Showing numbers in interesting ways really helps your child to understand number and place value. Objects from around the home like buttons, dried pasta shapes, marbles, or pencils are great to practise counting and organising numbers. For example, ’32’ could be represented by 32 marbles arranged into three groups of ten and two ones.
As well as objects, your child can use drawings, diagrams, or symbols to represent numbers. For example, you could draw 23 stick figures, then draw a circle around each group of ten, with three left outside of the circles. This shows that 23 is made from two tens and three ones.
Try drawing alongside your child, and remember, wacky drawings are more likely to capture their imagination!
Video: What is number?
Get a simple definition of the concept of number and the difference between cardinal, ordinal and nominal numbers with this fun animation.
2. Play a matching game
Your child will be expected to write numbers up to 100 using numerals and words. You could support their learning by playing a matching game.
Make two sets of simple cards or pieces of paper. On one set of cards, write numbers in numerals (for example, ’67’). On another set of cards, write the matching number names (for example, ‘sixty-seven’). Mix all the cards up and play snap.
Alternatively, you could place all the cards face down, and turn over the cards two at a time. If your child turns over two that match, they keep the cards. If they don’t match, they turn the cards back over again. This is a great memory exercise as well as a way to get to know numerals and number words.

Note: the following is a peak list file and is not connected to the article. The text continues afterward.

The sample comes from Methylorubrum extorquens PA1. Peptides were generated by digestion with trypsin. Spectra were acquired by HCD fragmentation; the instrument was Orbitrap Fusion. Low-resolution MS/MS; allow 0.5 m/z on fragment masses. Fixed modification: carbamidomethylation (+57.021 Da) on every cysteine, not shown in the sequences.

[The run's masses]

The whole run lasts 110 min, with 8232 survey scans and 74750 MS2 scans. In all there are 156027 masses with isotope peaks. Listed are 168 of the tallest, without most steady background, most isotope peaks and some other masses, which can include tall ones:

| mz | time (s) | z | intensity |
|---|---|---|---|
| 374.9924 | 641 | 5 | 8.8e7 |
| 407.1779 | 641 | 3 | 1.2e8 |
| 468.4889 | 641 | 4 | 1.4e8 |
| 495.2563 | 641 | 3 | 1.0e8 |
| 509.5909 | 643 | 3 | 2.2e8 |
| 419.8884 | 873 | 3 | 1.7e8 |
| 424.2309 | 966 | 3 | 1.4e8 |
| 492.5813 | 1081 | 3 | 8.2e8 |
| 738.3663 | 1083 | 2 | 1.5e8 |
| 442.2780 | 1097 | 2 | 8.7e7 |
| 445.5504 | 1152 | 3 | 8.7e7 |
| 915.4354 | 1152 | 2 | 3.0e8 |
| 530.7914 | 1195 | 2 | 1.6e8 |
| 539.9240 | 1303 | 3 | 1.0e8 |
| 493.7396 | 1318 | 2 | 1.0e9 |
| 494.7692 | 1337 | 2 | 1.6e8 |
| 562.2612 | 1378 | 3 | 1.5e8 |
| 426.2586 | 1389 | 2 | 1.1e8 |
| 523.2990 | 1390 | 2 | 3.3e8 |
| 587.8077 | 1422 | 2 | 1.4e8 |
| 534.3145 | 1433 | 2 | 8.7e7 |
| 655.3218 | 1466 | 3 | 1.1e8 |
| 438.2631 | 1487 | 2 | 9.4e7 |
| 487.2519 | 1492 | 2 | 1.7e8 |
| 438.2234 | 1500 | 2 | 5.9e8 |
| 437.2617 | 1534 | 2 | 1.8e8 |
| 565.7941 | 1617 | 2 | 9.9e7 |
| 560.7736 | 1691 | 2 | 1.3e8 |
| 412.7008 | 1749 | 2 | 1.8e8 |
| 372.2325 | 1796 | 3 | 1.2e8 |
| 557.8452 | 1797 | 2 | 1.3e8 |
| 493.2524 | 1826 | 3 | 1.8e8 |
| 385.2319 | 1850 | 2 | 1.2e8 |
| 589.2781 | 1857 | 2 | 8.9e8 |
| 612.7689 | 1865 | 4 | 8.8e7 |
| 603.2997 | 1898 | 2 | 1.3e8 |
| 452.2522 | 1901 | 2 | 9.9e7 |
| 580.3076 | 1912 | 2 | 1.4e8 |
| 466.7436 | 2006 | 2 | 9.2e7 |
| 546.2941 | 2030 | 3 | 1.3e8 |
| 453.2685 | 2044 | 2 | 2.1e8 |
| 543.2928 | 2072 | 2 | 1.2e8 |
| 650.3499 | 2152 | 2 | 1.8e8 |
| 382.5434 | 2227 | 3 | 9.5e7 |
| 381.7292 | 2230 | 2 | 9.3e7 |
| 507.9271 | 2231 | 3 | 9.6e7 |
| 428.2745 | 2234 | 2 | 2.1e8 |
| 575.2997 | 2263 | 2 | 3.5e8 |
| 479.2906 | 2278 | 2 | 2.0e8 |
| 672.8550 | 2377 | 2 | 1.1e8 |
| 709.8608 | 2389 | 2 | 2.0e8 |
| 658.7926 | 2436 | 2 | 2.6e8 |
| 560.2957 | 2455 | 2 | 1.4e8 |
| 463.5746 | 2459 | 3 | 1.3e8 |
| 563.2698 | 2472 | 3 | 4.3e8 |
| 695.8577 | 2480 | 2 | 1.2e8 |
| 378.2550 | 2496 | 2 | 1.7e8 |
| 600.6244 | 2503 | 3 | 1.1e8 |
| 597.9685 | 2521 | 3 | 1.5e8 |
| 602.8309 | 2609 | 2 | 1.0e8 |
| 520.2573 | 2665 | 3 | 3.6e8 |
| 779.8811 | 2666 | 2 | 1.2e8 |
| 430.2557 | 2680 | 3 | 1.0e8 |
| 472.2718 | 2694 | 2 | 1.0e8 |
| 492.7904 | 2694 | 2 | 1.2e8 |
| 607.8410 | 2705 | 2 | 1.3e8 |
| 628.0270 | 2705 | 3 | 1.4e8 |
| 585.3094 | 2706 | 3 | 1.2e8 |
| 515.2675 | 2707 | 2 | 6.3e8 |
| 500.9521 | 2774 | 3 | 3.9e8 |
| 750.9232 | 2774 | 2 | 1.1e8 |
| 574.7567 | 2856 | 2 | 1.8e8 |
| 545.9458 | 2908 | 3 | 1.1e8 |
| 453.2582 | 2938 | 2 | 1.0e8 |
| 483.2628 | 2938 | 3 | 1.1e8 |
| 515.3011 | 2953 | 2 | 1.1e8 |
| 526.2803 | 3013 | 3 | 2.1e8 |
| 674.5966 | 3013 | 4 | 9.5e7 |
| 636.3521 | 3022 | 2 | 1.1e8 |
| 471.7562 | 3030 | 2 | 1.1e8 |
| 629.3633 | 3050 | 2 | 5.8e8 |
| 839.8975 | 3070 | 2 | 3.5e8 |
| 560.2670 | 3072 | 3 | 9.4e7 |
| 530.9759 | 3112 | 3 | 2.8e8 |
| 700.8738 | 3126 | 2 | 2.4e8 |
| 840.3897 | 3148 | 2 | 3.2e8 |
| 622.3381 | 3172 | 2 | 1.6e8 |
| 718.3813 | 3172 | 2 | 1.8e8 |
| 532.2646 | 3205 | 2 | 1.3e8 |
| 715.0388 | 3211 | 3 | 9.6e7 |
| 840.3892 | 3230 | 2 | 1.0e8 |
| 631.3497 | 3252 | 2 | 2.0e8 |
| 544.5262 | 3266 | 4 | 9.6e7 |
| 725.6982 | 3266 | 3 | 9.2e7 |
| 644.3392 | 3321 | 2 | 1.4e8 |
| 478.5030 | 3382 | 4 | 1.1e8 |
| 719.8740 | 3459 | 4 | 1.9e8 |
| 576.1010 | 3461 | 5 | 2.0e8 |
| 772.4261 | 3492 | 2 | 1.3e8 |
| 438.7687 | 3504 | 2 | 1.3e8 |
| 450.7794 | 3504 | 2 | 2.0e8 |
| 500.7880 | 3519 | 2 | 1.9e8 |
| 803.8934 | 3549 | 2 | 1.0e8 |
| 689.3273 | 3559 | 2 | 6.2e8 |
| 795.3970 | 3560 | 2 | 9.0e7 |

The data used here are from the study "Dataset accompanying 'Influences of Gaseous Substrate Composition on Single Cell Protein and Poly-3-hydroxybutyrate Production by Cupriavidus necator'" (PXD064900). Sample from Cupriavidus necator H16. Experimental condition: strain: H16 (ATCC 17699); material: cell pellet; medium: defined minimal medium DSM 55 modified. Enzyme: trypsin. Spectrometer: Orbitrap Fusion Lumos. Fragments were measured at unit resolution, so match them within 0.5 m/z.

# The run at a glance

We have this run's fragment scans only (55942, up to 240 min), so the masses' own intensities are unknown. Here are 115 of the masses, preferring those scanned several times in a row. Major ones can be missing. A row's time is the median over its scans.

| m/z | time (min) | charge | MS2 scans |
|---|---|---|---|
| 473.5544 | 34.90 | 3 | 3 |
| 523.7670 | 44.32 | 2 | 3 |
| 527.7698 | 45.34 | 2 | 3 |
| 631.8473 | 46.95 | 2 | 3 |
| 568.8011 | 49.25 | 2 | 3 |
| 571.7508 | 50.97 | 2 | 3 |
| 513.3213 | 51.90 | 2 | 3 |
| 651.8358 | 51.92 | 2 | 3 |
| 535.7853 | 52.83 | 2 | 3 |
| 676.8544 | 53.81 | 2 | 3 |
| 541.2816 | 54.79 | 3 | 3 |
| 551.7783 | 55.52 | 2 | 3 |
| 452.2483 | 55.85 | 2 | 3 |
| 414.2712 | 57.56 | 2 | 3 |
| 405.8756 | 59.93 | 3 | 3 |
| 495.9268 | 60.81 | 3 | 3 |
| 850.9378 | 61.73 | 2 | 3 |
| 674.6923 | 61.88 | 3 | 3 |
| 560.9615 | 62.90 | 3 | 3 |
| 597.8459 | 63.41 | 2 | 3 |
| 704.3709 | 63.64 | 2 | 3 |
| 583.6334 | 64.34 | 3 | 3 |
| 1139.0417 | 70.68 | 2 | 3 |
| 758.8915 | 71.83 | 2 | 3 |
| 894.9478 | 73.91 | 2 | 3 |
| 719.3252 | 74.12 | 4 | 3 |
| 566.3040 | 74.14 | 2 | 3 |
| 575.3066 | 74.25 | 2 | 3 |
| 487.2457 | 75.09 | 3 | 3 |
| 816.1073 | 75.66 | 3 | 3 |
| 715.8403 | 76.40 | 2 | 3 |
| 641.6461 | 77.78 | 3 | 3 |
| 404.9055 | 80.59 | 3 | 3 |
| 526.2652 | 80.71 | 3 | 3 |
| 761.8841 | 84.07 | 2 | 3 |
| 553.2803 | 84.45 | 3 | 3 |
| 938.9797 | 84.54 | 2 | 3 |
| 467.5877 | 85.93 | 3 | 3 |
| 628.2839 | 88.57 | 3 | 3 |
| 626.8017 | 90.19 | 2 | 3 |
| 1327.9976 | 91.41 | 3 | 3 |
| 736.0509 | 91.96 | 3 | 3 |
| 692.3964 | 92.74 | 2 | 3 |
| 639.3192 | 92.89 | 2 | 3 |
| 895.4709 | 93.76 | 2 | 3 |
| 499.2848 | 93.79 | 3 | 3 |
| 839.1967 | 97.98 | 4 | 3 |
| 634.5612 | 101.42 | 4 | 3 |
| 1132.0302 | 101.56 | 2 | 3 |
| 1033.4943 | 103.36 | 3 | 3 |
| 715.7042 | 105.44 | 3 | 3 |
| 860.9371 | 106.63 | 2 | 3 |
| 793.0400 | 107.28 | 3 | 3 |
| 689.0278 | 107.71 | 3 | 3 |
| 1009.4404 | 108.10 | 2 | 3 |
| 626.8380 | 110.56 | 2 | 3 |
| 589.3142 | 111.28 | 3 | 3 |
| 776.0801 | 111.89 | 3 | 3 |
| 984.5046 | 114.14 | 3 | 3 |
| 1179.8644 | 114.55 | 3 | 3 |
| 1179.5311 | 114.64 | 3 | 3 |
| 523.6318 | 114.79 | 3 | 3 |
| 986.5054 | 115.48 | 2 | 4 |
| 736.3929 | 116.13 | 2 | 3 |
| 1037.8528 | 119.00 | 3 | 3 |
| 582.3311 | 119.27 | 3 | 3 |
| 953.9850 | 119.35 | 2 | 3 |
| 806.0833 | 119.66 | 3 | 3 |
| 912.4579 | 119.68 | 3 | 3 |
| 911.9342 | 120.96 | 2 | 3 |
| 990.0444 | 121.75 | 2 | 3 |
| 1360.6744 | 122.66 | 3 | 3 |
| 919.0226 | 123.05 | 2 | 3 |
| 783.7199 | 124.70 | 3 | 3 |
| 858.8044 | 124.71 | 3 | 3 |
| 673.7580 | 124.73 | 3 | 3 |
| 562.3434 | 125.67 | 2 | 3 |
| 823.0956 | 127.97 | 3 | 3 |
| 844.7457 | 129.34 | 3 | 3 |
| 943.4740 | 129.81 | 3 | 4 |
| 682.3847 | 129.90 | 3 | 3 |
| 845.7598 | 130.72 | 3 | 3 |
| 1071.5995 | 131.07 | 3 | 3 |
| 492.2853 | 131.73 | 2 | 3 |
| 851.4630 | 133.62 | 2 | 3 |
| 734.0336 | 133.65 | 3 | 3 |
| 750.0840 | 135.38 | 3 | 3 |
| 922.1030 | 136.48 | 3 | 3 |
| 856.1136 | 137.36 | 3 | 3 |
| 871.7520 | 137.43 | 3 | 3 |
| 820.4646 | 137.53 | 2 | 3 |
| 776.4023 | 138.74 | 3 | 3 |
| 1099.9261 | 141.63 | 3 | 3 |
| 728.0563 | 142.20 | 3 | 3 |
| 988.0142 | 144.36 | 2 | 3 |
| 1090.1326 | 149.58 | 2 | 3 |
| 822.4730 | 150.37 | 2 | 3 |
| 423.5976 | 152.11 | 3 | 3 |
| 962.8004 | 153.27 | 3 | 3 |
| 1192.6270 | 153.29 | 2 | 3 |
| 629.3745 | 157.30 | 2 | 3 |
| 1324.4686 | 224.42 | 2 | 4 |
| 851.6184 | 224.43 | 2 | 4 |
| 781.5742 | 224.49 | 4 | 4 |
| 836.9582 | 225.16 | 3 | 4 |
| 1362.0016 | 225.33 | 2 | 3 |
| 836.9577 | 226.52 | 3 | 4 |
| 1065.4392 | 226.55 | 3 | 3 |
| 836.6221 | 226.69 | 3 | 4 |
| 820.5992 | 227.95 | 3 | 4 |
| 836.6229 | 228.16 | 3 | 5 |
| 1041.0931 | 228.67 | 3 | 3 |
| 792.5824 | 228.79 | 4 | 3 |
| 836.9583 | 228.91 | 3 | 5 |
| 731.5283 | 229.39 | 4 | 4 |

Activity: Number words
Match the numerals to the number words.
3. Compare and order numbers
Encourage you child to talk through how they know that one number is bigger or smaller than another:
I know that 32 is smaller than 76, because 32 only has 3 tens, and 76 has 7 tens.
Encourage your child to use more than (>) and less than (<) symbols when comparing numbers. For example, they could write 32 < 76 or 76 > 32.
You could practise ordering with a card game. Write twenty two-digit numbers and the ‘>’ and ‘<‘ symbols on separate pieces of paper. Deal your child two numbers, face down. Ask them to turn over the pieces of paper and to use the ‘>’ and ‘<‘ symbols to show which number is bigger or smaller.
Now, try again with a timer! How many pairs can your child order correctly in 30 seconds?
Activity: Number statements
Drag the symbols to complete the number statements.
When your child is counting objects, ask them to estimate how many there are before they count them. Being able to make accurate estimates within mathematics is a valuable skill we use in everyday life. It will help them to tell if their answers to maths problems are reasonable or not.
When counting more than ten objects in a set, it is an important skill for your child to be able to group objects in groups of ten. For example, if they are counting 36 buttons, encourage them to begin by counting out buttons into groups of ten. They will then have 3 groups of ten buttons and 6 buttons on their own.
It’s also helpful to practise counting in 2s, 3s, 5s, and 10s. Use objects around the house such as pairs of gloves, 2p, 5p, and 10p coins, or small bunches of grapes. Encourage your child to talk about the patterns they notice when counting in different steps (for example, the fact that numbers end in 0 or 5 when counting in steps of five).
Activity: Counting coins
Practise money and counting skills.
5. Partition numbers in different ways
Partitioning means to break numbers into parts. Use practical resources, such as straws grouped in tens, to partition numbers in different ways. For example, the number 54 can be partitioned into 50 + 4, 40 + 14, 30 + 24, 20 + 34, or 10 + 44.
This will help your child to see patterns in numbers as they develop their calculation skills.
6. Using number facts
To help reinforce your child’s understanding of number, try to find everyday opportunities for them to use known number facts to solve problems.
This is a really easy thing to do at home and in the shops. For example:
‘If we buy 7 apples and 3 bananas – how many pieces of fruit do we have altogether?’
‘If we have 10 people coming to your party and we have 5 party bags, how many more do we need to buy?’